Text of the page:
Published March 4th, 2009
Community Marketing, Does It Work?
By Sophie Braccini
Community event at Aegis where business owners and town officials meet Photo courtesy Moraga Chamber of Commerce

Some say it works, others say it doesn't, there are books written about it and opinions galore. "It" is community marketing, or how to engage and cultivate business in the communities that naturally congregate around one's product and/or service. In Lamorinda it typically takes the form of business owners giving their time to community activities and/or contributing goods and services to community functions. For business owners, it is part of a virtuous circle where what you give will come back to you in many different ways.
Grant Stubblefield started his business as a result of his community involvement. Fresh out of St Mary's College, he joined the Moraga Chamber of Commerce and helped implement the Shop Moraga First campaign. His volunteer activities led to the startup of his own business, naturally called, "Community Marketing."
Getting around and helping out has been Roos Pal's modus operandi even before buying Terzetto Restaurant in the Moraga Shopping Center. "I always wanted to do social work," says Pal, "so I joined Kiwanis." Pal believes that her social activism is what has made her business successful. "I serve on the Parks Foundation, I support the Chamber of Commerce and I enjoy it," she says. "Roos does things right," comments Stubblefield, quipping, "Don't ask what the community can do for you, ask what you can do for your community."
Jay Lifson of the Lafayette Chamberof Commerce says, "That's what chambers do, connecting people to people." Lifson believes that most people get involved with volunteerism because they decide it's the right thing to do or because they've been asked to help out, but that they should not be looking for immediate rewards. "The only pay-back one should expect is an opportunity to help," he says, adding that he's seen that people often get back more than what they've invested.
"In Lafayette the quantity of businesses that have been practicing community marketing is innumerable," says Lifson. Business owners such as Ed Stokes (Diablo Foods), Mike Reardon (Oakwood Athletic Club), Dave Arghandiwal (Casa Gourmet Burrito), Anthony Ruiz (Fastframe) and Mo Levich (Generations in Jazz), among others, each give their expertise, time, and donations whenever they can.
Keith Miller, the President of the Orinda Chamber of Commerce and a real estate agent, follows the same credo. "When I joined the Chamber of Commerce, I had no idea what it could really do for me," states Miller, "but now after so many years of networking I'm convinced of its importance and try to persuade my agents to join." Miller offers Carlos Rangle, of Shelby's Restaurant, as a good example of someone who gives his time and energy to the community. "He was on our Board of Directors and always contributes to our events."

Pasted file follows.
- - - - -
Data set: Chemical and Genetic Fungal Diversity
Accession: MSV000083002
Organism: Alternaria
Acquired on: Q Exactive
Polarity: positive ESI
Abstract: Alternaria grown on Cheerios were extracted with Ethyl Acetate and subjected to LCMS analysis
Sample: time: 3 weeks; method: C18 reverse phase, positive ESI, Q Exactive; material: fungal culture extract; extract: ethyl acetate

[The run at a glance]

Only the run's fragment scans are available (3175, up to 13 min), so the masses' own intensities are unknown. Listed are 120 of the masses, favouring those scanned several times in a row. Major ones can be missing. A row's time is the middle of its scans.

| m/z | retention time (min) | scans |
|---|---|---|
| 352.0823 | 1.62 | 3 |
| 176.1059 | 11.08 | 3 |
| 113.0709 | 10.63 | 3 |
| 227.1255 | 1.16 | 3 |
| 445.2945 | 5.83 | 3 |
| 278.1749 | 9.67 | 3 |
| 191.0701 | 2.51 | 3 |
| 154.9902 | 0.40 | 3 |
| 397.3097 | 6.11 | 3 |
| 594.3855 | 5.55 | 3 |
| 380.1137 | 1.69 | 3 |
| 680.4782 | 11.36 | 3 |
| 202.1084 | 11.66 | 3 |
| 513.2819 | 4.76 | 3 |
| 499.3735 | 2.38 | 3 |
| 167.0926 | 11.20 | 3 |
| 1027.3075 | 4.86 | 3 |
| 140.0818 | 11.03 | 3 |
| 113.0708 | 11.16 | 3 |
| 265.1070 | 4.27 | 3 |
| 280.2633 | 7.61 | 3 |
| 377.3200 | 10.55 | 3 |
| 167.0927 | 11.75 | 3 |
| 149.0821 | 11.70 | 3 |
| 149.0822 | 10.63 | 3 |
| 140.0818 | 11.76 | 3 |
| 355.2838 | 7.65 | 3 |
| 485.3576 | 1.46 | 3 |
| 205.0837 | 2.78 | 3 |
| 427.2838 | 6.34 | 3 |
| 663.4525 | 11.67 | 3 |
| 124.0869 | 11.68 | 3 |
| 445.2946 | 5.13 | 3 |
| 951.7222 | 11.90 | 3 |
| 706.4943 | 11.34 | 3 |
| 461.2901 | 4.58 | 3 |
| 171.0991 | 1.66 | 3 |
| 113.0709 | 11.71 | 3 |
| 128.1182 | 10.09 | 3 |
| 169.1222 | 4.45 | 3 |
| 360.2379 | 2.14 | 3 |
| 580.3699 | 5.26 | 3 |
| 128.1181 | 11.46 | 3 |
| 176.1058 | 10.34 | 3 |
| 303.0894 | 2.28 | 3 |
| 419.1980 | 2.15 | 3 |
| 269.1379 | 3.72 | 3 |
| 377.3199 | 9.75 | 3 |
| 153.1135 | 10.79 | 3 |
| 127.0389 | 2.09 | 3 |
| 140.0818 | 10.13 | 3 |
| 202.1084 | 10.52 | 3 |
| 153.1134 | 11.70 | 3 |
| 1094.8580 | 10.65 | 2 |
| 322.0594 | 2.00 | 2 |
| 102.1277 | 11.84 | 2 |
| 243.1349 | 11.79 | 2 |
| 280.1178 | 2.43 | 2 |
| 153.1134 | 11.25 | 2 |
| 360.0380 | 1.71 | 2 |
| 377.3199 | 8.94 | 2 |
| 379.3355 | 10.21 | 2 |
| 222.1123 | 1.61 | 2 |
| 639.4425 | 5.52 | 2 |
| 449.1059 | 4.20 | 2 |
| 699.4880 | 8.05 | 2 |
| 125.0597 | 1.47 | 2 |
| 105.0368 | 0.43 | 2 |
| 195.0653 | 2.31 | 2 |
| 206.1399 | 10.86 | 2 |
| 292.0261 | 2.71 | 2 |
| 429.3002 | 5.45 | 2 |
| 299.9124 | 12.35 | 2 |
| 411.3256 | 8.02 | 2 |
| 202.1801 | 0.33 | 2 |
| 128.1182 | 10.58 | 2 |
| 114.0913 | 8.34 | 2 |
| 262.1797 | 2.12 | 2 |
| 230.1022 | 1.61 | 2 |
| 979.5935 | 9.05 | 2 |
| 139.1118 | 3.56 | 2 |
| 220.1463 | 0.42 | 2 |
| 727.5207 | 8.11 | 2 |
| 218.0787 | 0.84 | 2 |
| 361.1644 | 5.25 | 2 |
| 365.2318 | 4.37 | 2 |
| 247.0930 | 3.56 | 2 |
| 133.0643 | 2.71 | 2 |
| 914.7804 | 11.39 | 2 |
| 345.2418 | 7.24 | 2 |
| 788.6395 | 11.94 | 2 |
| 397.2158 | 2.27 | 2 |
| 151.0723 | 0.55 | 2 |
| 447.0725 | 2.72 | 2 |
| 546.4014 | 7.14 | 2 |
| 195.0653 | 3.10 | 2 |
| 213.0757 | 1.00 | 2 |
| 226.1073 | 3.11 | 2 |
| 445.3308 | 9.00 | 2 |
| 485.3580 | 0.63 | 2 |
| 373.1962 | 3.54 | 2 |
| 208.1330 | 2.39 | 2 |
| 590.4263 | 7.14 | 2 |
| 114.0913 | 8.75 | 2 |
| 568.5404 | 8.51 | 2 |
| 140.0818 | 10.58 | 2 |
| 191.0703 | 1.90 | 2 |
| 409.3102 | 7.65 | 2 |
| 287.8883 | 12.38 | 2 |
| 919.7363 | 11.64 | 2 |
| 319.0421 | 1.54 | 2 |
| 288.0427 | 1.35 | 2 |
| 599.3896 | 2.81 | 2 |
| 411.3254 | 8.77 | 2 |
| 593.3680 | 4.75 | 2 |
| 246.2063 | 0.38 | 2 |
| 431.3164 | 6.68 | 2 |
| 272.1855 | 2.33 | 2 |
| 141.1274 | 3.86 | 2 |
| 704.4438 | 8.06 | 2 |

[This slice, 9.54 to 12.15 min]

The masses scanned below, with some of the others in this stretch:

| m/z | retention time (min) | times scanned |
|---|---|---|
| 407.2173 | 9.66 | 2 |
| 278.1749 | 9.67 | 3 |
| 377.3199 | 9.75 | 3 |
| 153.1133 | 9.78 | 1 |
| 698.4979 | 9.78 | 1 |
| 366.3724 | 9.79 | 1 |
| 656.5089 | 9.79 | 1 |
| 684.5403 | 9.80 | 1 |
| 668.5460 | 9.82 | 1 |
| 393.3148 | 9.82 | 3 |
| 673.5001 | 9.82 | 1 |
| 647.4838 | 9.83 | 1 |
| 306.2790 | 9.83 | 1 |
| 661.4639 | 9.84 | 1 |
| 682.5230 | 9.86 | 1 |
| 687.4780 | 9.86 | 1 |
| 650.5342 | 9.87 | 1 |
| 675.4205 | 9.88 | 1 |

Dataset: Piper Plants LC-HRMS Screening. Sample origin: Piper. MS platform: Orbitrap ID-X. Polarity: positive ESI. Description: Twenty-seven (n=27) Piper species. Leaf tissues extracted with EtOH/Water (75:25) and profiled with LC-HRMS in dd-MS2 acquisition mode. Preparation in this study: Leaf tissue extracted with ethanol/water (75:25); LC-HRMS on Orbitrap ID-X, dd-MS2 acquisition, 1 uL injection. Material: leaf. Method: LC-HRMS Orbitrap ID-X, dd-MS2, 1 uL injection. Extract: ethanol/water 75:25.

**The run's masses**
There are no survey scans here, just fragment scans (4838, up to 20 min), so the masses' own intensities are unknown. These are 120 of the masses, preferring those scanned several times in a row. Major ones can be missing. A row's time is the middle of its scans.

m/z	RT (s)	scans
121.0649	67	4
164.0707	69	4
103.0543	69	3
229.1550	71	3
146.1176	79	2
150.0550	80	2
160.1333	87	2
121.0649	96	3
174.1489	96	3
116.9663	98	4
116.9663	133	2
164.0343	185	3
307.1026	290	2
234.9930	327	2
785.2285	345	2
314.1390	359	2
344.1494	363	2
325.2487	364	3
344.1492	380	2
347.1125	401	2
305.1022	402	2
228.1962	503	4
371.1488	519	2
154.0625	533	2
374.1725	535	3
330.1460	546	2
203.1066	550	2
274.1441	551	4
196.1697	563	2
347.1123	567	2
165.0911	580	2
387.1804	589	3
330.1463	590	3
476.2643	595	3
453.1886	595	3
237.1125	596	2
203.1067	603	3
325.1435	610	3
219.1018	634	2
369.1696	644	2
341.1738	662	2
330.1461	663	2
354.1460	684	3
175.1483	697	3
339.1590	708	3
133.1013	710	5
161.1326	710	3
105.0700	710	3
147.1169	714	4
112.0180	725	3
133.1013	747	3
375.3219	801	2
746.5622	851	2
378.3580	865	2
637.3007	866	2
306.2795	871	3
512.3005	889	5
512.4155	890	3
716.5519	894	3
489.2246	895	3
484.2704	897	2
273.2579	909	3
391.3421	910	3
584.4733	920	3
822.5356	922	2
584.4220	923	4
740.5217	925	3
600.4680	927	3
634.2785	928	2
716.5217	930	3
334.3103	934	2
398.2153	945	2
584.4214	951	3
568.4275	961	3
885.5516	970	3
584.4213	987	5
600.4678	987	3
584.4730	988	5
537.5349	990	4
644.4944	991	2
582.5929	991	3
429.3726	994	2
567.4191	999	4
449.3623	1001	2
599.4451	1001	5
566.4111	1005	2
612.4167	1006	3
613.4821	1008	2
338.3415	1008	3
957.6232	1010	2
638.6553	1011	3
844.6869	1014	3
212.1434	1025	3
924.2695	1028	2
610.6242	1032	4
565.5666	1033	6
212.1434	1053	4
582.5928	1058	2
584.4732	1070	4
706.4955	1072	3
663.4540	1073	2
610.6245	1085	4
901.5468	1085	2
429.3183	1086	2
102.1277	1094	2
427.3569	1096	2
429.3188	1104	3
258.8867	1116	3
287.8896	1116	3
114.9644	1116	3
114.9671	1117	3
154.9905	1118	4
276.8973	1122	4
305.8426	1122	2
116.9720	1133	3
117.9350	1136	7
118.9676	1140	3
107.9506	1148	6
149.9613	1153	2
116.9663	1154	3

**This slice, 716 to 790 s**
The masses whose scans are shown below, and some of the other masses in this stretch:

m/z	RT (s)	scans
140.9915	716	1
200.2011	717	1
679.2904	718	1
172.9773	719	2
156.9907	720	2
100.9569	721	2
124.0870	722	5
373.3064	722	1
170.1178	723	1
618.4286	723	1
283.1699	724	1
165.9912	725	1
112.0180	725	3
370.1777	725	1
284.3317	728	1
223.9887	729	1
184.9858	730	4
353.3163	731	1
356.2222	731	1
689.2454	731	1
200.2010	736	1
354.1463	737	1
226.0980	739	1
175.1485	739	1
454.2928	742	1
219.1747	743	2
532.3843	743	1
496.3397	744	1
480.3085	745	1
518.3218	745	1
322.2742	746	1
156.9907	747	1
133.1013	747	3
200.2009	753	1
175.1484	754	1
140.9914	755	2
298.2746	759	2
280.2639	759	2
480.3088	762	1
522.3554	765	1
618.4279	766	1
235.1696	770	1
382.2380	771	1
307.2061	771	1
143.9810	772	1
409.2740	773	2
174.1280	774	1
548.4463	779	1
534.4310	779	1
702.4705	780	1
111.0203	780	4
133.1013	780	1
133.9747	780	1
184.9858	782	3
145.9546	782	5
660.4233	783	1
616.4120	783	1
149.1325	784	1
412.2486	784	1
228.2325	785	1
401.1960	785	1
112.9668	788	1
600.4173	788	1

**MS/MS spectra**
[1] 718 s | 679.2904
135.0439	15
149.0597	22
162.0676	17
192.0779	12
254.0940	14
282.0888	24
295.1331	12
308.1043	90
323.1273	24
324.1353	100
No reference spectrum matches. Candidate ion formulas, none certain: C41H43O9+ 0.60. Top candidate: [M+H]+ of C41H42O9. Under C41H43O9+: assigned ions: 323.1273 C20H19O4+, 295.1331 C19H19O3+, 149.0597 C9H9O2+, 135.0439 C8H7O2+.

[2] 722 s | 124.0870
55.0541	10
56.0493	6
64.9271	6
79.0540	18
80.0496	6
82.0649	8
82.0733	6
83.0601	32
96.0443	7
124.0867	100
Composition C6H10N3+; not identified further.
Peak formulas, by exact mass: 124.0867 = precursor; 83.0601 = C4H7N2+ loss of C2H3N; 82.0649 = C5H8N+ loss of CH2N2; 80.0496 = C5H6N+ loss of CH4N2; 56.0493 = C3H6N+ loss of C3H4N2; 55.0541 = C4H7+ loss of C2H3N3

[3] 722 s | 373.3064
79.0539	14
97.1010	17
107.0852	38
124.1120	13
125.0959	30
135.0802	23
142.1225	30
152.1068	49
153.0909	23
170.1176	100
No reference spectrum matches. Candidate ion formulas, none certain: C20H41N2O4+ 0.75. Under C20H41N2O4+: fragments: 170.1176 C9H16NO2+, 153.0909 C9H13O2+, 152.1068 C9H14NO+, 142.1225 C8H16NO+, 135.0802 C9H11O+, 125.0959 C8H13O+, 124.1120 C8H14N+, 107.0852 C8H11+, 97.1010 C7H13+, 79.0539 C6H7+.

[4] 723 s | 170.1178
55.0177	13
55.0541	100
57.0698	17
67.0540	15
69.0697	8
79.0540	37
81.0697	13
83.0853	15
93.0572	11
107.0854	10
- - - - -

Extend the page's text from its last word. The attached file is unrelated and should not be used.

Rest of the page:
In Orinda, another example is the venerable Orinda Motors owned by Allen Pennebaker. Allen, in conjunction with his marketing strategist John Vanek, continues a proud tradition of community service. "This is our way of giving back to the community that makes us successful," says Vanek, "it is not something for which a precise return on investment can be quantified, but we've always seen it as the right thing to do."
Orinda Motors is reaching out to the entire Lamorinda community and has joined both the Moraga and Lafayette Chambers. "There, we meet people we can work with and support each other," says Vanek, "it is important to keep the money in the community and spend it where it will come back to you."
Keeping the money in the community is something that Bill Snider, owner of Moraga Hardware, couldn't agree with more. "It's not only about shopping Lamorinda first," says Snider, who actively supports local schools and clubs, "it's about supporting local business owners who give back to the community every day."
But Snider has concerns about the effectiveness of community marketing. "When people lose their jobs they look at every way possible to save money. When they need something they may not consider who's supporting their schools or their local clubs. They go where they think they will save money." Snider says that people too often have not enough consideration for value added service, community contribution or the long term benefits of supporting locally-owned businesses. "They may not realize that the true cost of a product is not what you pay for at the register," he adds.
Andy Scheck, a marketing expert and publisher of the Lamorinda Weekly, agrees that community marketing is not a panacea for all businesses at all times. "You need to consider how many customers you need per day and how quickly you need to contact them," says Scheck, "for example, if you have a two-day sale on milk, community marketing will not do you much good; but if you are a mortgage broker, networking in your community is key."
Scheck adds that word of mouth is often more useful to businesses that provide an experience people like to talk about, like a restaurant. "Community marketing is a long term investment that's very important, but most of the time, it is only a part of each business' unique marketing mix," he concludes.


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